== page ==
Sometimes Pericarditis pain may also manifest itself in the neck and shoulder, although other less common symptoms of Pericarditis include swelling of the ankles, feet and legs. When you go to the doctor with chest pain, he or she will usually investigate your medical history, and examine you physically, and listen to your vital signs with a stethoscope. The sound that the doctor hears through the stethoscope can pinpoint Pericarditis as the source of the pain because it may sound like a grating, scratchy noise (this is called the pericardial friction rub), or your heartbeat may sound ‘scratchy’, distant and muffled. Additional diagnostic tests may possibly be used to confirm the diagnosis including :-

  • X-Ray or Electrocardiogram (ECG) to confirm the presence of excessive fluid in the Pericardium
  • Blood test (to check for bacterial infection)
  • Chest / Heart MRI scan
  • Radionuclide scanning (where the patient ingests a radioactive substance so the doctor can detect abnormal areas by looking at the amount of radioactivity in the organs)

Is Pericarditis Serious?

Fortunately most cases of Pericarditis are not life threatening or serious, and recovery is usually possible after a few weeks, or possibly a few months for more severe cases, with prompt and appropriate medical care. However, the pain associated with Pericarditis can be similar to that of a heart attack or a collapsed lung, so it is very important that all sources of chest pain are urgently investigated by a physician or heart specialist.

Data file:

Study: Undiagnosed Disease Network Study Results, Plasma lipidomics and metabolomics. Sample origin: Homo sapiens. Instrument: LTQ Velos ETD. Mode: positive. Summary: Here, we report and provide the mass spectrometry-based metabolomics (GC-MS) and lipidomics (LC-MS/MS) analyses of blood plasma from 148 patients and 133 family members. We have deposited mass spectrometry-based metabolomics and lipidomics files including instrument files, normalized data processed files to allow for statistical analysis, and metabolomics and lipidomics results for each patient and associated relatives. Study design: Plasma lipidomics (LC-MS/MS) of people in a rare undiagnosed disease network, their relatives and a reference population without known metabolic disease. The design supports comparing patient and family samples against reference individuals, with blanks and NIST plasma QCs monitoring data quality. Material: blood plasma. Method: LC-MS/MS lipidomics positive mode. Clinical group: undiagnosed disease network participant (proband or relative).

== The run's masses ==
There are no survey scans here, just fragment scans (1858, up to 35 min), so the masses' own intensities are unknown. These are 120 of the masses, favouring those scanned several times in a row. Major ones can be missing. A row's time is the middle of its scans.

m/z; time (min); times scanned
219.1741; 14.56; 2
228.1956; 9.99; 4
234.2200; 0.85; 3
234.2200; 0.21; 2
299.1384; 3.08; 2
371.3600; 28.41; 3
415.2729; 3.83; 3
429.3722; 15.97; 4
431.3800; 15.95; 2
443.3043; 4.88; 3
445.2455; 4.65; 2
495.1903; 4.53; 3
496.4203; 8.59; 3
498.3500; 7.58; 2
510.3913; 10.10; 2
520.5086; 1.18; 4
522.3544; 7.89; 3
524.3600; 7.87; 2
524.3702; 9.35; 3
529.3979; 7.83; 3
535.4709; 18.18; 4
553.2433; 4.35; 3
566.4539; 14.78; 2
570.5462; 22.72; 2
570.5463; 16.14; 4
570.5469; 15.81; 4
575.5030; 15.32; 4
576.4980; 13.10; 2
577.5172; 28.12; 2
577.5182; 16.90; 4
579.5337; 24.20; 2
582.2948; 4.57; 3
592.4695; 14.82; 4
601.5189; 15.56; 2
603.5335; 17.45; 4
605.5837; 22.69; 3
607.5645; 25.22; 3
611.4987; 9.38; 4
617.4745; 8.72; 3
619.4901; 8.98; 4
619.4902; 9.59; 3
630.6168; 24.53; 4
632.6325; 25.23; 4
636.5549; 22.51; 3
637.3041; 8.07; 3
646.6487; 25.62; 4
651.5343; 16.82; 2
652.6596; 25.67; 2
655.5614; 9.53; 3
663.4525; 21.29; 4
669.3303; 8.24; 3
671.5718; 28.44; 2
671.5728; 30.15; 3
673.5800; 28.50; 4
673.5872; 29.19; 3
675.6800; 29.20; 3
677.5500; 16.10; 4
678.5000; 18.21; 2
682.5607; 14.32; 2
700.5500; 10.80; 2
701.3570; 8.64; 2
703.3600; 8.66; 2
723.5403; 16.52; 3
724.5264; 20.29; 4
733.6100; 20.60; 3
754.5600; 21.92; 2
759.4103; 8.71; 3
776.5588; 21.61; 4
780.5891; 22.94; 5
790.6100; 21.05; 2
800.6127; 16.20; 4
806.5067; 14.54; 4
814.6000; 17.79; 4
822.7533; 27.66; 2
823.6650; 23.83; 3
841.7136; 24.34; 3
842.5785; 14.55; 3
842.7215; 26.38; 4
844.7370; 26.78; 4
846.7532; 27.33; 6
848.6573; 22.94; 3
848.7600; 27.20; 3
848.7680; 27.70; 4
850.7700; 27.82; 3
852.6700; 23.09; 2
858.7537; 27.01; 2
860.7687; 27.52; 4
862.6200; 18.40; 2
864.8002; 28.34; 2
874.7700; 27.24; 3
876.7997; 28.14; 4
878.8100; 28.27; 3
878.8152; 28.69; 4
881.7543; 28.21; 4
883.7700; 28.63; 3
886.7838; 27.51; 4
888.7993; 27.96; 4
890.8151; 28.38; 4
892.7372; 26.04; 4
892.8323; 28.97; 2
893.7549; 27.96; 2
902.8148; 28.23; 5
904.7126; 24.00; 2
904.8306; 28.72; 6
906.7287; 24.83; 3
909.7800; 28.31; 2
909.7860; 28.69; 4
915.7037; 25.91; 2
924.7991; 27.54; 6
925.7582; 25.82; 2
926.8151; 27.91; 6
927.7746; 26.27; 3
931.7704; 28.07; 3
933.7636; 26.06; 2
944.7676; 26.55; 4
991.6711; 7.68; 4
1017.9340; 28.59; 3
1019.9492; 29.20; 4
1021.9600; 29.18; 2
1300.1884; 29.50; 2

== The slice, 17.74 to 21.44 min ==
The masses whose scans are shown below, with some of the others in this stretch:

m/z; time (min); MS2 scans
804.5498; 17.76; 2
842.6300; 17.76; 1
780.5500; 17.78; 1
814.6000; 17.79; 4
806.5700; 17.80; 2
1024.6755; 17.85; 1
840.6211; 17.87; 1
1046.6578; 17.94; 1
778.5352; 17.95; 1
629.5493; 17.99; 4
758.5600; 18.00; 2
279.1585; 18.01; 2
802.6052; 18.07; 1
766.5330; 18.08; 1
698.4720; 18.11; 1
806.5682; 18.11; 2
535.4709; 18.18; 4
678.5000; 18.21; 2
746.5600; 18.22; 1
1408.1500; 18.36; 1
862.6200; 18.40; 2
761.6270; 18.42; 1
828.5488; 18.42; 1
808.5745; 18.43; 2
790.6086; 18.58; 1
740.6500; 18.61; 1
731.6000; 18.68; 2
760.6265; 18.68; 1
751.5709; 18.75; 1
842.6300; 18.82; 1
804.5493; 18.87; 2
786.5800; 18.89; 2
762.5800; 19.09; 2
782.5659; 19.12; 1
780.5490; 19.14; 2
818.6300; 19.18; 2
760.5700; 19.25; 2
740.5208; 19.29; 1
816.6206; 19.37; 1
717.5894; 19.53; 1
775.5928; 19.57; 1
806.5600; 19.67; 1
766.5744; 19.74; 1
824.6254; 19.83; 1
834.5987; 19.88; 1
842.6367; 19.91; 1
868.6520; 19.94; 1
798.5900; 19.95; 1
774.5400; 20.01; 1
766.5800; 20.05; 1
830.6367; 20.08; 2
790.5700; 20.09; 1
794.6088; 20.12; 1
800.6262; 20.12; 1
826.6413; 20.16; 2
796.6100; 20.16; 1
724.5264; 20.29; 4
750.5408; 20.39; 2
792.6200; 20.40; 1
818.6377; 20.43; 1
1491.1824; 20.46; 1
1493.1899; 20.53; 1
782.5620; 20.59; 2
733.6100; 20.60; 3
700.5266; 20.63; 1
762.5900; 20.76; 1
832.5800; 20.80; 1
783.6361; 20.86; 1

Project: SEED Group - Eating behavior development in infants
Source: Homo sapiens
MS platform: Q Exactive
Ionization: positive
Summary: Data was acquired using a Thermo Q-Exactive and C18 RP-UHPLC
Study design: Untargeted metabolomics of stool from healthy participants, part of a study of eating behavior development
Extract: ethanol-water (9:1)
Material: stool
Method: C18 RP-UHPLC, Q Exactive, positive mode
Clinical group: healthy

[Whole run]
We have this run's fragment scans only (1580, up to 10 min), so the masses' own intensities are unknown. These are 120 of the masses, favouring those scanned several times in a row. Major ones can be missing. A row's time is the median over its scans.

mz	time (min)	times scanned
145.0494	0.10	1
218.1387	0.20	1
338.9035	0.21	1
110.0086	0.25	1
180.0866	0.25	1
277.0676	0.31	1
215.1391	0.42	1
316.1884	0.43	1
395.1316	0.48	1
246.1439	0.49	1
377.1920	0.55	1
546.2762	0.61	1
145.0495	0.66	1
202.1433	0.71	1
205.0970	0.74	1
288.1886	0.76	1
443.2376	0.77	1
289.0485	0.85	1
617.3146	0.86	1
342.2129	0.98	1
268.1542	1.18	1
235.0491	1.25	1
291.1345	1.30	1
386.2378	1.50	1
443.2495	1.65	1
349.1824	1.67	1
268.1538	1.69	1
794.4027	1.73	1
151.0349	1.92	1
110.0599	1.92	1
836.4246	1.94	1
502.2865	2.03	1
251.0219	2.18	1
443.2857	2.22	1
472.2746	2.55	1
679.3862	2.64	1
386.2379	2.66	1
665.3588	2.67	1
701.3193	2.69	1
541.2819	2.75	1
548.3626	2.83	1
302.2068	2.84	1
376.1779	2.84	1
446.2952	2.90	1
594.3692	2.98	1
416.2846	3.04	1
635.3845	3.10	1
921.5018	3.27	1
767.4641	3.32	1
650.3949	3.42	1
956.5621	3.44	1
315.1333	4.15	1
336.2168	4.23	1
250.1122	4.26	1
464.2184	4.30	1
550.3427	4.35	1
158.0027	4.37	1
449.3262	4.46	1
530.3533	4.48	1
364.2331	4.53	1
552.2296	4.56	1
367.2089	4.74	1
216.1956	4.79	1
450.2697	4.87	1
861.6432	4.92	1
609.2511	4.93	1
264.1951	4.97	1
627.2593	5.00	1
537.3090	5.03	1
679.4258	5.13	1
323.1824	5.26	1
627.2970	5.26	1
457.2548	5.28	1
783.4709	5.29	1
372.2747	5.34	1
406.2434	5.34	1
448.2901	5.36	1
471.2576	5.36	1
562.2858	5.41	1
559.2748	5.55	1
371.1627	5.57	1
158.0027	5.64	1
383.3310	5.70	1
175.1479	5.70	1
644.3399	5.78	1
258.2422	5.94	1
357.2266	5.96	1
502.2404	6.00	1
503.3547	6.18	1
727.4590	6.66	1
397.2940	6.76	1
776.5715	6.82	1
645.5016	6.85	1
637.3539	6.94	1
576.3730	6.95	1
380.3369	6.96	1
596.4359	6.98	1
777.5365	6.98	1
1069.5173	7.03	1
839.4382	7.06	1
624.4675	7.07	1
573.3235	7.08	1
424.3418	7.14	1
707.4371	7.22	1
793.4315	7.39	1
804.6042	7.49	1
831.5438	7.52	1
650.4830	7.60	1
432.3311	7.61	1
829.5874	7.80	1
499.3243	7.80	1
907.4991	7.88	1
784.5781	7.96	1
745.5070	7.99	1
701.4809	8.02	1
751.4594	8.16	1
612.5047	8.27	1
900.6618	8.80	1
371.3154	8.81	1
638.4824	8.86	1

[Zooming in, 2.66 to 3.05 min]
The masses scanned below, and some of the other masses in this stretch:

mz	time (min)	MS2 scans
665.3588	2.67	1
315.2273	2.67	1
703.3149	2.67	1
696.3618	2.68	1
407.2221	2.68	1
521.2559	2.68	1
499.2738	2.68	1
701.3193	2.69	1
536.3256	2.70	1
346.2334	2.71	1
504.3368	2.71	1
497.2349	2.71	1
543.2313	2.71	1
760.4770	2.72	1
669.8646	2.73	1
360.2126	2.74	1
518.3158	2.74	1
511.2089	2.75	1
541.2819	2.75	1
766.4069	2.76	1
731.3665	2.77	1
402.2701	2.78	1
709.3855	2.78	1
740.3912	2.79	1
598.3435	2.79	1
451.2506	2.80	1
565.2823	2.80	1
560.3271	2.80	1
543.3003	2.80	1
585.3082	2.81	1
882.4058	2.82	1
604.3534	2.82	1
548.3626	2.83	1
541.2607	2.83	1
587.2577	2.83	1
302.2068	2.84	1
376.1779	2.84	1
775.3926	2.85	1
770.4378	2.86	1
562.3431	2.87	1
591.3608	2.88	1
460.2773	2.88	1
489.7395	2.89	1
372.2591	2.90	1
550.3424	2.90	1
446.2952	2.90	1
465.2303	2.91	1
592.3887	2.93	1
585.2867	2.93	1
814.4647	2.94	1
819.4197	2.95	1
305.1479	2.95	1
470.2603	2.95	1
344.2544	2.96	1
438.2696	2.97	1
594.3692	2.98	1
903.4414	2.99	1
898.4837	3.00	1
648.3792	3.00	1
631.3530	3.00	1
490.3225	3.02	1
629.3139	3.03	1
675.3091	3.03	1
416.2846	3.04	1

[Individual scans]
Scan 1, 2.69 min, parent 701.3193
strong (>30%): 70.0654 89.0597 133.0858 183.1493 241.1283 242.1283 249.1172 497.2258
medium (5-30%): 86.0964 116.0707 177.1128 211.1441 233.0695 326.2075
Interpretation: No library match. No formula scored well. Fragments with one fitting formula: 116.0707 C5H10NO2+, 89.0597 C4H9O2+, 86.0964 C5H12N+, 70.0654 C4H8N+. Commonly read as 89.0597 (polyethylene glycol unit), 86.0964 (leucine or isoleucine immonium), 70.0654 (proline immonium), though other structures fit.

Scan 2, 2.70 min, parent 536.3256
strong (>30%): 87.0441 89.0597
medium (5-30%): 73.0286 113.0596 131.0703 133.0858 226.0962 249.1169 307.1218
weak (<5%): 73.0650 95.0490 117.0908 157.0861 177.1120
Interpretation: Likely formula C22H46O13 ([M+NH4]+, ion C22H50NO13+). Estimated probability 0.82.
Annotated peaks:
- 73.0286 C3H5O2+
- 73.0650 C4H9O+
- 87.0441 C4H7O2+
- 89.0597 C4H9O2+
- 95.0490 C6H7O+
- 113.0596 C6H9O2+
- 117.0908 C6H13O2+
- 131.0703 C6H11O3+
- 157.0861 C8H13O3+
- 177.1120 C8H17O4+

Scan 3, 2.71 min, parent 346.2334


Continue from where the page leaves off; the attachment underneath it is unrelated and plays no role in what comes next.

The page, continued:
Treatment for Pericarditis

If the initial diagnosis indicates that Pericarditis may be the most likely cause of your pain you may initially be prescribed common anti-inflammatory drugs (NSAID’s). for more severe or prolonged cases, further treatment may be required which may involve specialist drug medication or surgery as:-

Steroid Treatment

In some cases where pericarditis is severe or keeps coming back, a Steroid drug such as Prednisone may be prescribed.

Immunosuppressant Treatment

Azathioprine, which is an immunosuppressant, can be used in patients who do not respond to steroid treatment.

Surgery to remove excess fluid

Sometimes, if the pain is severe or the heart is being seriously affected, the excess fluid in the pericardium will have to be drained – a procedure known as Pericardiocentisis A Surgical correction known as Pericardiotomy may be necessary, although this is rarely required.

Complications associated with Pericarditis

There are a few rare complications that people who suffer from pericarditis may suffer from. These are:-


Cardiac tamponade, also known as pericardial tamponade, is an emergency condition in which fluid accumulates in the pericardium and increases the pressure on the heart. In extreme cases this can prevent the heart’s chambers (ventricles) from filling properly with blood, and may lead to shock and death.

Abnormal heart rhythms – Arrhythmias

These are caused by abnormal electrical activity in the heart which cause the heart to pump less effectively. Each heart beat originates as an electrical impulse from a small area of tissue in the right atrium of the heart, and so the pressure exerted by a Pericarditis condition can interfere with this signal, and hence the normal function of the heart.